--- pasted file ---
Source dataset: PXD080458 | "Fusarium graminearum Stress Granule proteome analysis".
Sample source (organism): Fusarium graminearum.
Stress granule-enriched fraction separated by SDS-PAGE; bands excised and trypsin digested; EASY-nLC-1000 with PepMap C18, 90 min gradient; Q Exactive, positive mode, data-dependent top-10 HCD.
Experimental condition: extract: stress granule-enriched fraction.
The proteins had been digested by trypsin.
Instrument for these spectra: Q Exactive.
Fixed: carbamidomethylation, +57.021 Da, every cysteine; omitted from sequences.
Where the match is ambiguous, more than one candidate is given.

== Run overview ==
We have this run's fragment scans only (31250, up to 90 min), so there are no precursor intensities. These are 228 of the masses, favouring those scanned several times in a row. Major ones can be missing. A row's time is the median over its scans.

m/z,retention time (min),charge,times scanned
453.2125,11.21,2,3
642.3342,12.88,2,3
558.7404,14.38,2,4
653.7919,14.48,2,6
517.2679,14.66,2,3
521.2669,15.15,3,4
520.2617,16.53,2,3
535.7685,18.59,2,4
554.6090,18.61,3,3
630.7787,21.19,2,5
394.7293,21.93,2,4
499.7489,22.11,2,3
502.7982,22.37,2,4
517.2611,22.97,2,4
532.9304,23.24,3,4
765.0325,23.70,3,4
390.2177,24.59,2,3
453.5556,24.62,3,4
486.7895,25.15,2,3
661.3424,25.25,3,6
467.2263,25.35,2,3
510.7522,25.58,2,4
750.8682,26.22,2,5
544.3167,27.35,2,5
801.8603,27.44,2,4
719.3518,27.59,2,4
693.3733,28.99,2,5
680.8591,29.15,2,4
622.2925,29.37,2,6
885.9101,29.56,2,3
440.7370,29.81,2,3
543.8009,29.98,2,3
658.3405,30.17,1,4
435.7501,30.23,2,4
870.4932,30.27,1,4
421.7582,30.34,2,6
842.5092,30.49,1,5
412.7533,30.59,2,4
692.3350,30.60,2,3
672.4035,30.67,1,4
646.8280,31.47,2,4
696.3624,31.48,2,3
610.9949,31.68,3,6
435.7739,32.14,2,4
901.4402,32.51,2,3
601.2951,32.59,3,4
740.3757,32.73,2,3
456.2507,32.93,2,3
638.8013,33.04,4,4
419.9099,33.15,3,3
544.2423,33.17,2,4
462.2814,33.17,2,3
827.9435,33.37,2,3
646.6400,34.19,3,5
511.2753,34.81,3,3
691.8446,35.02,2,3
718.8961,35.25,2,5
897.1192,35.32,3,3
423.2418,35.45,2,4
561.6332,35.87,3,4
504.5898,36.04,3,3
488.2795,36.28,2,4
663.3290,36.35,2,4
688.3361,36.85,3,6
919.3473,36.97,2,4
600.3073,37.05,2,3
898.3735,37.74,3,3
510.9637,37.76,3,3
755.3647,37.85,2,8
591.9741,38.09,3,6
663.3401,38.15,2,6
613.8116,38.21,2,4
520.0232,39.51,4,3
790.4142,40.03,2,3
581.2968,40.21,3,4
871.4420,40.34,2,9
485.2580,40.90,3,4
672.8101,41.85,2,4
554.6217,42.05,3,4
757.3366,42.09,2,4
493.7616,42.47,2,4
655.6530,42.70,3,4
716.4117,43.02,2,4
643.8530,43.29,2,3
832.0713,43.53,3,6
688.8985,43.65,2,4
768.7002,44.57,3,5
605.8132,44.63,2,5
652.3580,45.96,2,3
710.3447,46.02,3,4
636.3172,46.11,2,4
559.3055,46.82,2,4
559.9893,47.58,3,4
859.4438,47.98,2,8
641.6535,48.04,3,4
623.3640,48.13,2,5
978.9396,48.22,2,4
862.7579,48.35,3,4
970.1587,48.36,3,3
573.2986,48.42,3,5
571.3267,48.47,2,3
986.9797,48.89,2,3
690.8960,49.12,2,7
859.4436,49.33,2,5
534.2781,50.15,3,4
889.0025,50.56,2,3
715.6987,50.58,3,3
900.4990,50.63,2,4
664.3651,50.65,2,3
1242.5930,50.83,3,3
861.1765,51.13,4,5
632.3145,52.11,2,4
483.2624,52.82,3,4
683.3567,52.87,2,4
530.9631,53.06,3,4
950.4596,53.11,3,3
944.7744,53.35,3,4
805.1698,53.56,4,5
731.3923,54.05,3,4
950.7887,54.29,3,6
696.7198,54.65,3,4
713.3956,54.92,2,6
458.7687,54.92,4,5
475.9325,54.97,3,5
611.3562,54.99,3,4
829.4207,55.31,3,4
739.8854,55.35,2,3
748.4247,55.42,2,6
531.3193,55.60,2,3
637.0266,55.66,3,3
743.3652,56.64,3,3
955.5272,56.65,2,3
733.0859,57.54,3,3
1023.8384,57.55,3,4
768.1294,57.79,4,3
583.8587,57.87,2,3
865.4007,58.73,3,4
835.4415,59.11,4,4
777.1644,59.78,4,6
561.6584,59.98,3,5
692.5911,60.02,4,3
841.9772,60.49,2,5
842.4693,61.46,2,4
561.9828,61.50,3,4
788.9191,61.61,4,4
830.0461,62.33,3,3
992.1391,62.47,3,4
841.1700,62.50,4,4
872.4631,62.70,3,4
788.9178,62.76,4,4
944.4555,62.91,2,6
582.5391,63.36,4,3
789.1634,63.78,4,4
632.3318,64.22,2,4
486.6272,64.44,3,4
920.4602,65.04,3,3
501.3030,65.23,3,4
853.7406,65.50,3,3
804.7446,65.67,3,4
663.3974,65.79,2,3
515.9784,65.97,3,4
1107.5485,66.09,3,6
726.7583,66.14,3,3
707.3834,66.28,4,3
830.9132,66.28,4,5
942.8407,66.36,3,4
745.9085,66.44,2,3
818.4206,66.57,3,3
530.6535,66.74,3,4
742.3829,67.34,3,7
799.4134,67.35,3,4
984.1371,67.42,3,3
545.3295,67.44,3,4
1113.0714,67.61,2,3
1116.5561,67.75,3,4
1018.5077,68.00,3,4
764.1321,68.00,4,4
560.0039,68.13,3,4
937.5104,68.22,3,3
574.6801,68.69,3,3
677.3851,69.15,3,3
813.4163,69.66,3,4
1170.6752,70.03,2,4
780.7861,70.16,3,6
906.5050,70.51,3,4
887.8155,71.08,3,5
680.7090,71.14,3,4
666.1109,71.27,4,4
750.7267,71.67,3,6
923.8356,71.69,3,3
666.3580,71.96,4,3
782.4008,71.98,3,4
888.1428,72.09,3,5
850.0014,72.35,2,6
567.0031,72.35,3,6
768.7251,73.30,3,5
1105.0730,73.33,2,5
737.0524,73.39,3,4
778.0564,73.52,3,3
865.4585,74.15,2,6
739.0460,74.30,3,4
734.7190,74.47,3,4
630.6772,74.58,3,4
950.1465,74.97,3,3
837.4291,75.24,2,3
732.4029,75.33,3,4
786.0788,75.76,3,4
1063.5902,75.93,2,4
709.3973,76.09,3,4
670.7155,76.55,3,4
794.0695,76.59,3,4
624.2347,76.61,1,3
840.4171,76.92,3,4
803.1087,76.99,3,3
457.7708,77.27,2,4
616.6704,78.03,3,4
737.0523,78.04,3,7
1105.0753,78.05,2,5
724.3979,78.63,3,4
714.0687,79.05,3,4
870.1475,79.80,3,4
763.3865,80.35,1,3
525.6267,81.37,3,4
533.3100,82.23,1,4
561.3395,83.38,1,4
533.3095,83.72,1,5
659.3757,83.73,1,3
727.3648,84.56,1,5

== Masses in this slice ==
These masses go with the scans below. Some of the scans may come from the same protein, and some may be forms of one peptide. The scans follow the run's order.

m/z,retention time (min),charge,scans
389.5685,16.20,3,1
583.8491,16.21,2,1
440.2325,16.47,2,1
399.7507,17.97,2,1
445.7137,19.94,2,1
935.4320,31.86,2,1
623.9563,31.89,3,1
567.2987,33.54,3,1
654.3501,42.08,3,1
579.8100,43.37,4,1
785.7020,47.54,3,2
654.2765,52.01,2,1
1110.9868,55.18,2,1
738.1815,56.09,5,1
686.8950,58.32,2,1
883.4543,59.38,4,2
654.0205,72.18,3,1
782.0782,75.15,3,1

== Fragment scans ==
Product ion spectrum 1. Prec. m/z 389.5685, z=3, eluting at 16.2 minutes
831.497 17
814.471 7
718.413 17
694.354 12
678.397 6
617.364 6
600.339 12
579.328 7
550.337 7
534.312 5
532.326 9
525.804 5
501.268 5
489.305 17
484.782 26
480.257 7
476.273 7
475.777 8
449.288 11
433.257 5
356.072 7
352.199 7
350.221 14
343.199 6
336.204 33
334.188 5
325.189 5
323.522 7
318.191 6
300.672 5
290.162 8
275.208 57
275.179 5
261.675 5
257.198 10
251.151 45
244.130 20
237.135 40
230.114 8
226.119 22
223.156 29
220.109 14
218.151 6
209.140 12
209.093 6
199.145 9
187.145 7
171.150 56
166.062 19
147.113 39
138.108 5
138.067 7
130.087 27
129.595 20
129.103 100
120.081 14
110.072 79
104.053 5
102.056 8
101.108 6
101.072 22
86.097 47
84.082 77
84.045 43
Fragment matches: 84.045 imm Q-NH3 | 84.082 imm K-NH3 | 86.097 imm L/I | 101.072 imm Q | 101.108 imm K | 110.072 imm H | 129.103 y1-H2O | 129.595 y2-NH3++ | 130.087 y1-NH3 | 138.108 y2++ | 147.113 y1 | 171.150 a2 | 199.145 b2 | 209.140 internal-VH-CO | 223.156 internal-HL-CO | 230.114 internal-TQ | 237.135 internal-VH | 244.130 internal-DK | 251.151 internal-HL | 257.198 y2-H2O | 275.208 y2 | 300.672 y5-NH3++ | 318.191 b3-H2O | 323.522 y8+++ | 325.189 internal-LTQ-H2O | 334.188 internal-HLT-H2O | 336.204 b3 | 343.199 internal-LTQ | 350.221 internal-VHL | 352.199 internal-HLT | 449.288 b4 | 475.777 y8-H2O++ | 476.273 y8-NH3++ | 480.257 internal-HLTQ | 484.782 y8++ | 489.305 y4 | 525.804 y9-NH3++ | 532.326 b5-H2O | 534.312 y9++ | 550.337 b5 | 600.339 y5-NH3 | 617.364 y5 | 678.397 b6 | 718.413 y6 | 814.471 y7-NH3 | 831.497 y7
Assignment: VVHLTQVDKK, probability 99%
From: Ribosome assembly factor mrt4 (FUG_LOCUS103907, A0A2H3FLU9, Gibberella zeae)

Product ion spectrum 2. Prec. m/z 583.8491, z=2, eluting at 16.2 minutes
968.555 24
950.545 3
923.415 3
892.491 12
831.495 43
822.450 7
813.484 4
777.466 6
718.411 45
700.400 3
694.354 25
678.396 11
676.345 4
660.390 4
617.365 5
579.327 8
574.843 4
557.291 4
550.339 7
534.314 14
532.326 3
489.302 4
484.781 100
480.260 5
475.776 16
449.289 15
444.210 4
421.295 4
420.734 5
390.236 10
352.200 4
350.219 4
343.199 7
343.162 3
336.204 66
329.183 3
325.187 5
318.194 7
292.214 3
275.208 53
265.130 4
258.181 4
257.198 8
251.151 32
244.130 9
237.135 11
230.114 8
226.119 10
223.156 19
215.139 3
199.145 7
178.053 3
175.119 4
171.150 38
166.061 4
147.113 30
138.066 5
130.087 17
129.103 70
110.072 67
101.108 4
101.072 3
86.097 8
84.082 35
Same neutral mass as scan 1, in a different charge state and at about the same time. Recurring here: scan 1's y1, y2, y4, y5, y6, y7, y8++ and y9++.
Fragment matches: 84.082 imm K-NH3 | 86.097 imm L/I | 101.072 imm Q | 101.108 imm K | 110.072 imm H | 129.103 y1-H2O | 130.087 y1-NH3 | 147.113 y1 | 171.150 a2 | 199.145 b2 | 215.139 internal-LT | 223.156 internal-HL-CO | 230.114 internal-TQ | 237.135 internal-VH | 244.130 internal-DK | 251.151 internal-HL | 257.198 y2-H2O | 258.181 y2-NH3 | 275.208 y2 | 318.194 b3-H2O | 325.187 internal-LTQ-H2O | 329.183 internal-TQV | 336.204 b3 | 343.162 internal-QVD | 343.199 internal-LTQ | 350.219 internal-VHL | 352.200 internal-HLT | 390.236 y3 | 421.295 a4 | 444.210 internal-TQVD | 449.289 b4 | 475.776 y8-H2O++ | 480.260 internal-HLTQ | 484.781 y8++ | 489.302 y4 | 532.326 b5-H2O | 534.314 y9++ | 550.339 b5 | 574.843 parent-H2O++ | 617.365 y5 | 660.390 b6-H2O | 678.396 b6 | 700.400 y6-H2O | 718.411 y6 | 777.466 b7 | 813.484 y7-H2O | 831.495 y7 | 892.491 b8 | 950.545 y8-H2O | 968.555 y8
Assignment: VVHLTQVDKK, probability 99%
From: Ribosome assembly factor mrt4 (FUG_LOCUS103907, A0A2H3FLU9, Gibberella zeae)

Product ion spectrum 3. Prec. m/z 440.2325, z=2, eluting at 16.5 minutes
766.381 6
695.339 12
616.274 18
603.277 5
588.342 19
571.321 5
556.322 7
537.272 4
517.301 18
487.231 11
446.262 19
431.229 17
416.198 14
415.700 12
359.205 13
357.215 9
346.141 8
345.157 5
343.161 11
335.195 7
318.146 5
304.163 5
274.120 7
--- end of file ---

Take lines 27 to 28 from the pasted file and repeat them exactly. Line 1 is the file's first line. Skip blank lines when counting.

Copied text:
765.0325,23.70,3,4
390.2177,24.59,2,3